Now, the little circle of “what we know” is now surrounded by four different disciplines.  For the sake of this diagram I chose Natural Sciences, Philosophy, Social Sciences, and Biblical Theology, but it’s really just to show different disciplines that often seem to butt heads or overlap.  Each of the disciplines here are contributing to the little circle of “what we know”, and each of them can do so equally from their own unique perspectives.  In my original diagram I was able to show that each of these disciplines describes reality (and God) as they see it through either the World (the natural world) or the Word (the Bible) – and thus Biblical Studies/Theology is equally important to the conversation.  Unfortunately, World and Word don’t fit as well in this diagram, but think of them as the ways in which we see reality and God – almost like a filter between us and what is real.  The little circle of “what we know” has been renamed “Metanarrative”, which is a “grand story” of everything: the way we understand the world as we know it.  All of the knowledge we have of the world fits into our metanarrative somehow.

Here in diagram 3 I’ve renamed our metanarrative “Christianity”, because I believe that all descriptions of reality are actually just describing what God has made and done, and of course everything we learn from the Word and World points to Him.  If I were an atheist, I’d have a different metanarrative – and Biblical Theology probably wouldn’t contribute much to it at all.  I’ve also added arrows to show that while the disciplines all contribute to what we know (which in turn has been systematized into our worldview, Christianity), what we know also contributes to the individual disciplines.  For example, there may be direct dialogue between two disciplines, but all of the disciplines tend to dialogue with each other indirectly, through what we already know; it is up to each scholar to be aware of this when it happens, and try to understand our own presuppositions so that they do not unknowingly affect our studies too much.  And out last diagram:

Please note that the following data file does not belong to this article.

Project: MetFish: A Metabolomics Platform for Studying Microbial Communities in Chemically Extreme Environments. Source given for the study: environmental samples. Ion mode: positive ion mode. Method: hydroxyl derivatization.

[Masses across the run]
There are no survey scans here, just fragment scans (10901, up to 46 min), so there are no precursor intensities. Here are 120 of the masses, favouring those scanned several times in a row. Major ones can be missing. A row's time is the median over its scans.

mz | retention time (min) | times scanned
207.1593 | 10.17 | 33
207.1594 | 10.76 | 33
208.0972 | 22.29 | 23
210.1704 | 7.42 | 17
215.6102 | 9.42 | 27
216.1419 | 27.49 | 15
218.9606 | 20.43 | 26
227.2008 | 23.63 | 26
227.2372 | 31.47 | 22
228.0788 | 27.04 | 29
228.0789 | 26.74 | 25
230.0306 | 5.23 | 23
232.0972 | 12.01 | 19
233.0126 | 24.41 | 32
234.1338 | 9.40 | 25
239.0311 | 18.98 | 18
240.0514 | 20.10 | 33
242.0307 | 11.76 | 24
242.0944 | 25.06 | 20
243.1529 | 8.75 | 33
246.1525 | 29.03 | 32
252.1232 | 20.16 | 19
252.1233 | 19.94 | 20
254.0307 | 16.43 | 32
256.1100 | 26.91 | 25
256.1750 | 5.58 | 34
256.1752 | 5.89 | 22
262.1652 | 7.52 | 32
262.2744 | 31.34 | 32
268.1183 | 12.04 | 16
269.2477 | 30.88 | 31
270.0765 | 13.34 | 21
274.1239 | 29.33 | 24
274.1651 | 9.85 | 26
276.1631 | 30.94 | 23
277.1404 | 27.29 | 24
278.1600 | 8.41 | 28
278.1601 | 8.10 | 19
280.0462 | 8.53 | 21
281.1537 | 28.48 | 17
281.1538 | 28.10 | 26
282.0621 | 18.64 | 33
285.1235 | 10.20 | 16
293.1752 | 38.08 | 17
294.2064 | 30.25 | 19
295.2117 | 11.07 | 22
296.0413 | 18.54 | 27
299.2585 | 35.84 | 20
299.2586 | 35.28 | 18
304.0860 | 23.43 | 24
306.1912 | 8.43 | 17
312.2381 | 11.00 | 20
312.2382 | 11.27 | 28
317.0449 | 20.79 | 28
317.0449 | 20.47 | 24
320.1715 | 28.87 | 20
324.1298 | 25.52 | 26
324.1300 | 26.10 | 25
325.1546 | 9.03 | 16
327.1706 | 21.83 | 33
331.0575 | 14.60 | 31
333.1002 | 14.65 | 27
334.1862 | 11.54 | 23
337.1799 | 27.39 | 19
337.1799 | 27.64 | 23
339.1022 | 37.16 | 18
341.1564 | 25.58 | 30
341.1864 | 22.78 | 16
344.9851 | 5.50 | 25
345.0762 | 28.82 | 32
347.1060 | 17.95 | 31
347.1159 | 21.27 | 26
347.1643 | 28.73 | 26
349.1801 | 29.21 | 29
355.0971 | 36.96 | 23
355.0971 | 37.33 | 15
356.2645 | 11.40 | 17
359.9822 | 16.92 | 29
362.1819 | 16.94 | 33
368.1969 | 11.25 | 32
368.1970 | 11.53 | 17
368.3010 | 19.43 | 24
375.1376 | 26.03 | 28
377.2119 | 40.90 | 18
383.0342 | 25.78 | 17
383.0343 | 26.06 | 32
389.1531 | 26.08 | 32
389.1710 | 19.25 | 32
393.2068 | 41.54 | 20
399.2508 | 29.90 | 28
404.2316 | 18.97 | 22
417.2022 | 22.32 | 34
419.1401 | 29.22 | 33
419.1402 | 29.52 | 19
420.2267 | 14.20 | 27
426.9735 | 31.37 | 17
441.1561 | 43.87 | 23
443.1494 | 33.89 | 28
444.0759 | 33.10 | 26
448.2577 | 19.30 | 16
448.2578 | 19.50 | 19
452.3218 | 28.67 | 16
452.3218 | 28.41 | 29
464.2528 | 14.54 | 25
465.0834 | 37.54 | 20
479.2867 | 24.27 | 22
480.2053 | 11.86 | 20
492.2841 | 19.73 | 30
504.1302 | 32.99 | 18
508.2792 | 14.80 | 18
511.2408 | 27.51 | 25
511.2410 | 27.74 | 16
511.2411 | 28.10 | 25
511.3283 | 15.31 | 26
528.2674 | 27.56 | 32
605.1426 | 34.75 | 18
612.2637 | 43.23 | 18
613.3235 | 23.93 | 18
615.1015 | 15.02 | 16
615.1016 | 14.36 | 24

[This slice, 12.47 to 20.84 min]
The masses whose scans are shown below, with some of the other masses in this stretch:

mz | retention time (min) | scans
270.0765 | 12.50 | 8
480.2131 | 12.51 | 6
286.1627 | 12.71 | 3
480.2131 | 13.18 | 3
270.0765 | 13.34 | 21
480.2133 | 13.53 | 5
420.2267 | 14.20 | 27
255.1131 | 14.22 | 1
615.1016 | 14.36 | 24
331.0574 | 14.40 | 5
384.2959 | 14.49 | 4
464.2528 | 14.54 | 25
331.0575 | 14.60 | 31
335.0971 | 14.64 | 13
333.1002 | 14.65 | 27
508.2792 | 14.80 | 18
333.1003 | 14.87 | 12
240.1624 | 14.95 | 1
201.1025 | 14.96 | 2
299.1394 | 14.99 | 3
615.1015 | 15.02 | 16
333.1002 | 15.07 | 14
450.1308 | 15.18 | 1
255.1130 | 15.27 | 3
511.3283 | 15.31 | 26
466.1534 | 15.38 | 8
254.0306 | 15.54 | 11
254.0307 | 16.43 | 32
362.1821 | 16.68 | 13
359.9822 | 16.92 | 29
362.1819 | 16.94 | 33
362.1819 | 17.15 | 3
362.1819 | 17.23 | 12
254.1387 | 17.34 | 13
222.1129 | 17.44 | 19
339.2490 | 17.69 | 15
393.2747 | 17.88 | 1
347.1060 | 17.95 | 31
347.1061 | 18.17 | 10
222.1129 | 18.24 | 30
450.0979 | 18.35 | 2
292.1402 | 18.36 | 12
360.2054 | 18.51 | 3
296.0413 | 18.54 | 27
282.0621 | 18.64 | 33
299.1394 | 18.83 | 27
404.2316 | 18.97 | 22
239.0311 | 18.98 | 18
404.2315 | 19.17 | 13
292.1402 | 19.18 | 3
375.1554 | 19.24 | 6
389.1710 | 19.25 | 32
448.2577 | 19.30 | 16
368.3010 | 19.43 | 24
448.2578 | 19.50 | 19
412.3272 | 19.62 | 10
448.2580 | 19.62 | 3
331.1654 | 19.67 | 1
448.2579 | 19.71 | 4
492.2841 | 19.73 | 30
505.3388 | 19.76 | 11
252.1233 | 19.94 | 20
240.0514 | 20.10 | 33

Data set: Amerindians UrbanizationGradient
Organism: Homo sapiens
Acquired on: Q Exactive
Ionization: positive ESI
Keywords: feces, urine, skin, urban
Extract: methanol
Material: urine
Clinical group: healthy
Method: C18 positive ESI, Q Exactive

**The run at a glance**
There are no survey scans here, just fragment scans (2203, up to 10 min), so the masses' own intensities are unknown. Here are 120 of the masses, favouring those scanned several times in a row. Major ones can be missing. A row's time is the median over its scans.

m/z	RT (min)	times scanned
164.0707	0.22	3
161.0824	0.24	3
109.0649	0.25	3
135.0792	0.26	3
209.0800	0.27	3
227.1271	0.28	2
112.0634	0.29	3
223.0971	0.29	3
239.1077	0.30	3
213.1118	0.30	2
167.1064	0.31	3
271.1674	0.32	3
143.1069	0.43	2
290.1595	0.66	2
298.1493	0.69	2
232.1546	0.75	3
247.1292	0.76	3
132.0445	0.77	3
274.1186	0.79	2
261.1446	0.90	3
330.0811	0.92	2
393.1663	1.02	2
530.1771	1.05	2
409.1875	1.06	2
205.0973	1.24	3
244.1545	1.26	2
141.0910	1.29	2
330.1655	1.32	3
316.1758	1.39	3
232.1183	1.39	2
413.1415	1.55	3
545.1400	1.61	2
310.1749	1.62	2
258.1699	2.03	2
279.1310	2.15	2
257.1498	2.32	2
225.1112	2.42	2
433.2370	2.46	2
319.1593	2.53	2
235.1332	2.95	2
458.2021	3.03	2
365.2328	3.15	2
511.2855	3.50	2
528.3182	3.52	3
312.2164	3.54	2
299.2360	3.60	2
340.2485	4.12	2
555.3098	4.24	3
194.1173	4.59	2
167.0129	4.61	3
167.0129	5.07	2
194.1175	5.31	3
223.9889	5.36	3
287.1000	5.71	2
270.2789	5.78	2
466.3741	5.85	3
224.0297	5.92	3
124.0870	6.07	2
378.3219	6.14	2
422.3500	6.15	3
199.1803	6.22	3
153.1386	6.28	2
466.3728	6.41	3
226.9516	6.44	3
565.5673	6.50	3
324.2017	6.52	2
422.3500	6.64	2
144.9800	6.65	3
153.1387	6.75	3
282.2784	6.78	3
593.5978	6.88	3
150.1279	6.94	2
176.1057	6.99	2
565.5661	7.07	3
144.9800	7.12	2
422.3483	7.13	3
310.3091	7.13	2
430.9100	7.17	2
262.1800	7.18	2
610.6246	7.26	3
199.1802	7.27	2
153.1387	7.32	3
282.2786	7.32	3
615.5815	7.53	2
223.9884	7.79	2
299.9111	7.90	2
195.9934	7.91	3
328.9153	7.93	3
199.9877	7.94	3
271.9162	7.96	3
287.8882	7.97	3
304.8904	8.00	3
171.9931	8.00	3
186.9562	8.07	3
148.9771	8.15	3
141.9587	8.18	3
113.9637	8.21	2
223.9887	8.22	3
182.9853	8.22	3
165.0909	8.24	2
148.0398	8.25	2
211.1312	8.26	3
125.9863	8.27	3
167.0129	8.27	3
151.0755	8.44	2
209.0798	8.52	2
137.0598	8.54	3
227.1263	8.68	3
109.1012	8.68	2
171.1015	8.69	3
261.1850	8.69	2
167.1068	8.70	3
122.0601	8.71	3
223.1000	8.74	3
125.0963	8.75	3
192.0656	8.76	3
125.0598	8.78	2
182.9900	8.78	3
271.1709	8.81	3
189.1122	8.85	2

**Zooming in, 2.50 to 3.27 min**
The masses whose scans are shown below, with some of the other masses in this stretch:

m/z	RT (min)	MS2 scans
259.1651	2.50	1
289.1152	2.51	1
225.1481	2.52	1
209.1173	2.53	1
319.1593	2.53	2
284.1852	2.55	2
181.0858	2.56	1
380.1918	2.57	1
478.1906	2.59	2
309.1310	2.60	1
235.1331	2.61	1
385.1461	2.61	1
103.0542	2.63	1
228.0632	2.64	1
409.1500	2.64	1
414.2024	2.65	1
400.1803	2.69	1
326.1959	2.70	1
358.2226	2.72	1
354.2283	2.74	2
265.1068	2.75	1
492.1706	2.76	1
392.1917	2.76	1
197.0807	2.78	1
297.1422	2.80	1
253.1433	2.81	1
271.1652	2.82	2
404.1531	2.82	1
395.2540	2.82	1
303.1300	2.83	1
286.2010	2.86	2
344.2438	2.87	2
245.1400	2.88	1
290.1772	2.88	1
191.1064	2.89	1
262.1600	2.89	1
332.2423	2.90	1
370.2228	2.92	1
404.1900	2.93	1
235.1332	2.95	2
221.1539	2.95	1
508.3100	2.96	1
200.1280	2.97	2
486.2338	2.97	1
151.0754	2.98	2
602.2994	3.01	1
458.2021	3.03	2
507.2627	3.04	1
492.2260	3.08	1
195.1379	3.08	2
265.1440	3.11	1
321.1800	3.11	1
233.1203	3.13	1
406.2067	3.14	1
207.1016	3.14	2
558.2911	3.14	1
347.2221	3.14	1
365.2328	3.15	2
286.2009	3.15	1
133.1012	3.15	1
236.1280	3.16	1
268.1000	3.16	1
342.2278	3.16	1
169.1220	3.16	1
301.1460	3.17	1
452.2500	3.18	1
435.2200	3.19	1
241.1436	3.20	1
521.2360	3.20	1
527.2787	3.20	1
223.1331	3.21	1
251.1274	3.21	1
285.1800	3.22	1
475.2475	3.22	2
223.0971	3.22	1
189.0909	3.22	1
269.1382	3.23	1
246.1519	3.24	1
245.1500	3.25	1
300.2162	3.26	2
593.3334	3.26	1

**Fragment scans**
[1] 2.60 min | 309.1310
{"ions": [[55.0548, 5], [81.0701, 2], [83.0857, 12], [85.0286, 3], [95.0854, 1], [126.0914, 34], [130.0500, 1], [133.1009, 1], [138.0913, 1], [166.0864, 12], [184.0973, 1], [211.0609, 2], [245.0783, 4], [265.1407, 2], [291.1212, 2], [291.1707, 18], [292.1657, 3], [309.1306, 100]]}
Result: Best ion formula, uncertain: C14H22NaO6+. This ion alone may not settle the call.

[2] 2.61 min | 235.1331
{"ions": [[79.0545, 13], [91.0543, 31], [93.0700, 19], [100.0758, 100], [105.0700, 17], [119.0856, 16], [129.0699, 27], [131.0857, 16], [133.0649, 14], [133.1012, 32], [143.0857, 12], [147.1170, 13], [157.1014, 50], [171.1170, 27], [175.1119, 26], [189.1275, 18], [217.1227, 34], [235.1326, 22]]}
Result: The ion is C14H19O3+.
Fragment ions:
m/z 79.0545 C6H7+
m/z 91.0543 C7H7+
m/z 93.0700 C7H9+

Here, all I’ve really added is that Christianity is both “embodied by the Church” and “described by Systematic Theology.”  This brings us back to the beginning: how does systematic theology relate to the social sciences (and every other discipline)?  By incorporating them.  All of the disciplines theoretically have equal opportunity to contribute to what we know, because they all study reality from a distinct viewpoint or approach.  We then systematize that knowledge into a worldview or metanarrative, which since we are Christian we call Christianity.  We of course must keep in mind that we don’t even know the half of it, and half of what we do know is wrong; even so, we can say that we do know something of reality and God, and hope that this is reflected in Christianity.  Christianity is then lived out by Christians – i.e. the Church – and described by Systematic Theology.

If we had a different metanarrative, the diagram would look rather different.  Many times, disciplines give themselves priority.  For example, a natural scientist with a “naturalist” or atheistic viewpoint (think Richard Dawkins or someone like that) would probably have “natural sciences” at or near the centre of the circle, and Biblical Theology probably wouldn’t be on the list at all; that worldview doesn’t have much room for anything else (see the previous post about postmodern suspicion of metanarratives for a critique of science as a metanarrative).  For many sociologists, sociology is at the centre of the circle – it can be a metanarrative too.  But here’s the point: it need not be.